Governor's Office: No legislative say over pipeline fund spending
Posted February 6, 2018 5:30 p.m. EST
Updated February 15, 2018 12:30 p.m. EST
Raleigh, N.C. — Legislators won't get to decide how to spend a nearly $58 million fund being set up to mitigate the environmental impacts of the Atlantic Coast Pipeline, a spokesman for Gov. Roy Cooper said Tuesday night.
Cooper spokesman Ford Porter reached out to WRAL News Tuesday evening after a piece on @NCCapitol (available below) indicated otherwise. Porter took issue with the post's headline and said the governor is not open to legislative involvement in the fund.
Cooper's comments earlier in the day made it seem like this was a possibility.
Specifically, an Associated Press reporter asked Cooper whether he had concerns about the fund's constitutionality. Legislators have questioned whether the fund as laid out in a memorandum – fully controlled by the executive branch – is constitutional, given the legislature's role in appropriating state funds.
The governor replied that the fund represents "a great opportunity" and that "we've got time to work on the structure ... make sure that it operates in the right way." Pressed on whether he believed the fund might be overturned in court, the governor replied, "I don't, and particularly when we get the structure, I think people will understand it better."
WRAL News asked: "Would the General Assembly have some say over how the money's spent?"
"We're working on structure," Cooper replied. "We're figuring that out at the moment."
After WRAL News ran a piece indicating that the governor had opened the door to some legislative control of the fund, Porter reached out to say that is not the case.
"We do not envision that the legislature will play a role in this process," Porter said.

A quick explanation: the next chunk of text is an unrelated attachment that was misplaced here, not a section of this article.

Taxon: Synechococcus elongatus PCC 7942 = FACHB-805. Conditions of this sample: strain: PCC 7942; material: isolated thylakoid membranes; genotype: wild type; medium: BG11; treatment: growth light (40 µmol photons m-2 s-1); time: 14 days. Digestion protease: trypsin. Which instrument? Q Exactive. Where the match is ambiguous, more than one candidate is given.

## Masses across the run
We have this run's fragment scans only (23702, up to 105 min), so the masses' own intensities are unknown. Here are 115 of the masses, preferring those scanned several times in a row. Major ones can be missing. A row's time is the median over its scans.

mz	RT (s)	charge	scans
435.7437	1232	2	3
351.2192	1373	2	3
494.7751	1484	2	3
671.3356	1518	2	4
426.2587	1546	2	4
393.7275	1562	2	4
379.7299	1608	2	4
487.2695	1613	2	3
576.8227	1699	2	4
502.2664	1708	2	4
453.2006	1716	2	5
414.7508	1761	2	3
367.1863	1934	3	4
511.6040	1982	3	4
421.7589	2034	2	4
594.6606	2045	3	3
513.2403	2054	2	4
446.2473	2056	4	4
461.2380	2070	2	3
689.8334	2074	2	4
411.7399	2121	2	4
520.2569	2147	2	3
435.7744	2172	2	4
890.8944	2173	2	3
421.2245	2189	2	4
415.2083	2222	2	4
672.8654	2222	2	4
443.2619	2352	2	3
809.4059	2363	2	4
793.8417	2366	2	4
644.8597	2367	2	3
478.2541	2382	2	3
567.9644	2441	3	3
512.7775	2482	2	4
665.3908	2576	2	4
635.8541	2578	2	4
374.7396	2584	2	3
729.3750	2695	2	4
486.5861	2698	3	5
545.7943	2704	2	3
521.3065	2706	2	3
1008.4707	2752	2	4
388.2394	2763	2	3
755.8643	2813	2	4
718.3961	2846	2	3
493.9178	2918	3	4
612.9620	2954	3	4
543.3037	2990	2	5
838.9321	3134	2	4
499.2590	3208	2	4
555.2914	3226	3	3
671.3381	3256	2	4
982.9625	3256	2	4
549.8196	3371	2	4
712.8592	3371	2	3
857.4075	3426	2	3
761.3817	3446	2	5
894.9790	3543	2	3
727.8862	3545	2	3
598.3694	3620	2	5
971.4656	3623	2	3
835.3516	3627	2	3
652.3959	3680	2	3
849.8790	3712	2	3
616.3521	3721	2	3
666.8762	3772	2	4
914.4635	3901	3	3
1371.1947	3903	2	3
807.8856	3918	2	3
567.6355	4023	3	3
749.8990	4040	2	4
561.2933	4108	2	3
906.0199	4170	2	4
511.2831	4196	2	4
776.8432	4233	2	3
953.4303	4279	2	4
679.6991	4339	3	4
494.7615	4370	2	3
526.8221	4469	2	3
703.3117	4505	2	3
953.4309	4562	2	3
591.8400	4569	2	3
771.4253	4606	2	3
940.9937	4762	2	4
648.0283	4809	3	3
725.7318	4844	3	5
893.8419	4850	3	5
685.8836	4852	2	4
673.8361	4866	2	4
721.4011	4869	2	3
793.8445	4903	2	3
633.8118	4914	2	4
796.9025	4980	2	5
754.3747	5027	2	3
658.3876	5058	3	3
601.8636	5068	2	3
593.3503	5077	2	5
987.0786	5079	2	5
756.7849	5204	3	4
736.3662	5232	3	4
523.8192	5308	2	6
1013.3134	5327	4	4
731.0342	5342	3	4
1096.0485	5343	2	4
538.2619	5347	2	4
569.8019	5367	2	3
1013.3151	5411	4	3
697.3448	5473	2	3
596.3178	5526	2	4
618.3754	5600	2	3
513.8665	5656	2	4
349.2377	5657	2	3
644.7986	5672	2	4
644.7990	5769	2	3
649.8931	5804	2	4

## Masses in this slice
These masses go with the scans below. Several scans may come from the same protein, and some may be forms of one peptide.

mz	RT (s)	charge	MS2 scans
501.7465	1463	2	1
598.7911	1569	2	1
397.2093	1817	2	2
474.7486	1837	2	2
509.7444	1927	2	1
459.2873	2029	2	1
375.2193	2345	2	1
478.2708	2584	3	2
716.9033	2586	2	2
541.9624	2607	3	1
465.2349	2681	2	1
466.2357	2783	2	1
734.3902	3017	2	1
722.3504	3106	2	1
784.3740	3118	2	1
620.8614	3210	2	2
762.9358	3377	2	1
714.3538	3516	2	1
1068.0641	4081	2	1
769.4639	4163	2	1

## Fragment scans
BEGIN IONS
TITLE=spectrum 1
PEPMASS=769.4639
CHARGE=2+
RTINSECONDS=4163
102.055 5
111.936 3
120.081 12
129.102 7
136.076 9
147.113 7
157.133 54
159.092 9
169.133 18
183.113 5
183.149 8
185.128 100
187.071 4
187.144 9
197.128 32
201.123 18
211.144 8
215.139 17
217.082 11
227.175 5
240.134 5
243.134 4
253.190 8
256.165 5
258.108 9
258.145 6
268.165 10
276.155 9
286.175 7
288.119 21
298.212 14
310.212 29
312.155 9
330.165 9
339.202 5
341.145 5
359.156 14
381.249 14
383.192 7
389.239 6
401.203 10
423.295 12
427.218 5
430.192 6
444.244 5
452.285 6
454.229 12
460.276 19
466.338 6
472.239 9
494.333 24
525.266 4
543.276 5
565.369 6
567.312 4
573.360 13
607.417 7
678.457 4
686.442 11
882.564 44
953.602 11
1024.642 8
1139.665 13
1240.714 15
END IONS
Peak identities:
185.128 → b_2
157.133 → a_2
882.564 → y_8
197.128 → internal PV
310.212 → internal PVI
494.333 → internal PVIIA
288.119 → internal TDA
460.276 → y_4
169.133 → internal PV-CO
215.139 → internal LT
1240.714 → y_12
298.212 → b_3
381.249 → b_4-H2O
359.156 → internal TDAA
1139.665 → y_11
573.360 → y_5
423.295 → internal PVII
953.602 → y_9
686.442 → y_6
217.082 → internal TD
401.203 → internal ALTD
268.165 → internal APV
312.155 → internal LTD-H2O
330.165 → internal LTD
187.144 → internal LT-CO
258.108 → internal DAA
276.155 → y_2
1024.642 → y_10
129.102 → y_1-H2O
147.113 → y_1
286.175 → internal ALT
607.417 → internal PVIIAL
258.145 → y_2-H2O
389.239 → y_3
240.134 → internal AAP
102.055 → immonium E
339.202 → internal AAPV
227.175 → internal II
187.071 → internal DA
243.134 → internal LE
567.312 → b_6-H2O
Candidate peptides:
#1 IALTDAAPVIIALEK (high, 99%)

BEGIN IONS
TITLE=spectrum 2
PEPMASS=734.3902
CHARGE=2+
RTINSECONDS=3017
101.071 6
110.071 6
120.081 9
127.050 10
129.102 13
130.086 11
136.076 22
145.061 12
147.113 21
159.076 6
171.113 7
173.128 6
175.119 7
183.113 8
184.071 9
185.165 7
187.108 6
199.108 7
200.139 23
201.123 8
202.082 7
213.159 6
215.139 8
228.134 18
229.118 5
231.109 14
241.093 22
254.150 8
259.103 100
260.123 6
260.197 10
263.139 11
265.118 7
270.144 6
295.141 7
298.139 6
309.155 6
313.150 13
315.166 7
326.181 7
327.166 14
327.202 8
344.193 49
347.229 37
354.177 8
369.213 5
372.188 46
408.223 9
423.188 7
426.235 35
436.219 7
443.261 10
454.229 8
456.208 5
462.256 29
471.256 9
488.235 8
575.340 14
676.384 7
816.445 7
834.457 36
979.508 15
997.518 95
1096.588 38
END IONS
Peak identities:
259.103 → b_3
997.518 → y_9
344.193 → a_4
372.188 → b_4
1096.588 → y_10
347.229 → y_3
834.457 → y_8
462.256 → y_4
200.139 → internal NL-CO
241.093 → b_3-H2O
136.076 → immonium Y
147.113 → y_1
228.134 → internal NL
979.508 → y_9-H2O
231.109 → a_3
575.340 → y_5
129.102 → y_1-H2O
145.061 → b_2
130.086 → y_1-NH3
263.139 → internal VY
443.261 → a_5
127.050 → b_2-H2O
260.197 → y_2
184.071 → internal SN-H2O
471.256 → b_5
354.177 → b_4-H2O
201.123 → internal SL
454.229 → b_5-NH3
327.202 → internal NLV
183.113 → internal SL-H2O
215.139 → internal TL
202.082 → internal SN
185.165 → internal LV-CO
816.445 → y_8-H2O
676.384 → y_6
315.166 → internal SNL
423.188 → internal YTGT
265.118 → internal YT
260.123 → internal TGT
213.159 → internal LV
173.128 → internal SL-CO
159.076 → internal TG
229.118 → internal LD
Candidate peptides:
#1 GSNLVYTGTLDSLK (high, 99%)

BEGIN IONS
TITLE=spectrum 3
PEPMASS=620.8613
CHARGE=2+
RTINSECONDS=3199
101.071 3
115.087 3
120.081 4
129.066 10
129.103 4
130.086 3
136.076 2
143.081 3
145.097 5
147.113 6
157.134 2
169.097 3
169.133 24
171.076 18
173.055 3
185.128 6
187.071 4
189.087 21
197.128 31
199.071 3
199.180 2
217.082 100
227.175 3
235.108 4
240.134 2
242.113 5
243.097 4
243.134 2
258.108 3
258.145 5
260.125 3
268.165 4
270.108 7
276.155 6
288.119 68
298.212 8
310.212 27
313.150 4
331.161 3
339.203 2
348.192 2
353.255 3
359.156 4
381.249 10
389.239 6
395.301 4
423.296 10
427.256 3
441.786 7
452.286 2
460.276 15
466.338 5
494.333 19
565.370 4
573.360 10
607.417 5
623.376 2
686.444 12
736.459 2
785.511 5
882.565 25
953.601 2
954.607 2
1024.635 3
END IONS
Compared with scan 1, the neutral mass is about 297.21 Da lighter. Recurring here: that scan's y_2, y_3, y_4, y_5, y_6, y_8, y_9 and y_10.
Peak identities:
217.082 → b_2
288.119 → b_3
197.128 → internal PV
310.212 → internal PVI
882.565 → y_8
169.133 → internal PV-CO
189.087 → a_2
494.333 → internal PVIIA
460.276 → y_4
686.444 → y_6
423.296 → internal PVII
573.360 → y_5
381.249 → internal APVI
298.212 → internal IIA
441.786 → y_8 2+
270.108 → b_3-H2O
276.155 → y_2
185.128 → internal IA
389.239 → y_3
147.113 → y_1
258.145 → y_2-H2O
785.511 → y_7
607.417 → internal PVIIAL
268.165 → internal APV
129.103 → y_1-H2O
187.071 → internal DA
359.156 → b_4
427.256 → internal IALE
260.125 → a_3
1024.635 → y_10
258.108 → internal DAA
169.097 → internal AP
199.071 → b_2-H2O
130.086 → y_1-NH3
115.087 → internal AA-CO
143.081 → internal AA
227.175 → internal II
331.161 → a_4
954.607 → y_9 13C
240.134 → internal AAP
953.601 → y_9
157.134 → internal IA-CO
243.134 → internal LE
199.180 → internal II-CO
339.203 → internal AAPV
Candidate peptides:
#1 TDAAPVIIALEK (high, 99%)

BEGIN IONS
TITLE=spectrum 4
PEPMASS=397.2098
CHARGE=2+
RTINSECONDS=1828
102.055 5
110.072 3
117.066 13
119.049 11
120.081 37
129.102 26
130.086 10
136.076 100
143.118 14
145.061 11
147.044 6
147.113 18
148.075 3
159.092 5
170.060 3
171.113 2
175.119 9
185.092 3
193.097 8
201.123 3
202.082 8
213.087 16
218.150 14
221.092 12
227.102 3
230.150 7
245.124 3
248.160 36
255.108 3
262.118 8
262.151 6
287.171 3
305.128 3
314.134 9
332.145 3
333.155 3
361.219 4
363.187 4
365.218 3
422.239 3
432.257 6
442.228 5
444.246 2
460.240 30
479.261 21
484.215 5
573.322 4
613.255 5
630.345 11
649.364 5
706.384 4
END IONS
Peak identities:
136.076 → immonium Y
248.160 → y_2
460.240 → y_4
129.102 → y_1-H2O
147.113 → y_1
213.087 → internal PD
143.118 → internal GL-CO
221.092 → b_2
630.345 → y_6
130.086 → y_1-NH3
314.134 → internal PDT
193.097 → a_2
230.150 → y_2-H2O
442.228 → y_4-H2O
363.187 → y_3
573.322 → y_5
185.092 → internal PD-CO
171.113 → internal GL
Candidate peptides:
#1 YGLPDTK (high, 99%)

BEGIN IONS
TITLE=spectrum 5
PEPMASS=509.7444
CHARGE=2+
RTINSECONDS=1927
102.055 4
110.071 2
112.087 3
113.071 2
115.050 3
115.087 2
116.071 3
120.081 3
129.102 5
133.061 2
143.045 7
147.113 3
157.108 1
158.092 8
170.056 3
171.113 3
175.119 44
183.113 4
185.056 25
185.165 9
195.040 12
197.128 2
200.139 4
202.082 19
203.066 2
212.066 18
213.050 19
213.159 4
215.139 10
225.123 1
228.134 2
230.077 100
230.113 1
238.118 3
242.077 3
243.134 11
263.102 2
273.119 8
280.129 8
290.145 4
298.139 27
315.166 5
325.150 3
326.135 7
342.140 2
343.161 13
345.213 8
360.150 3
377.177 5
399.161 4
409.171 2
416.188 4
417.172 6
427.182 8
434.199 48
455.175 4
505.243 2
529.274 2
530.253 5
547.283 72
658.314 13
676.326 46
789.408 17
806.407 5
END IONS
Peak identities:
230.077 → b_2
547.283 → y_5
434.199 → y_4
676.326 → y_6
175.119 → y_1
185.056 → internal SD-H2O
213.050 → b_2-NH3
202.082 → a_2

Here is the previous post, along with the headline in bold:
Cooper opens door to legislative involvement in pipeline fund
Gov. Roy Cooper said Tuesday that his administration is working on structuring oversight of a $57.8 million mitigation fund created as part of the Atlantic Coast Pipeline project.
Republican lawmakers and others have questioned how the fund would be set up and who would control the flow of money from it.
The $5 billion pipeline, which will be owned by Duke Energy, Dominion Energy and other utilities, will carry natural gas from West Virginia to southeastern North Carolina, running through eight North Carolina counties along the Interstate 95 corridor.
North Carolina environmental regulators approved a critical water quality permit on Jan. 26 – three months earlier than expected – to allow construction to begin on the pipeline. Cooper's office announced the mitigation fund the same day, noting Duke and Dominion will provide the money for it.
A three-page memorandum of understanding on the fund says the money will be held in escrow by a third party the governor picks and that the money will be spent on environmental mitigation, economic development and renewable energy projects along the pipeline's route. Spending details will be set out later, via executive order from the governor, the agreement states.
Legislative leaders insist they, not the governor, have the legal authority to direct how any money in the fund is spent.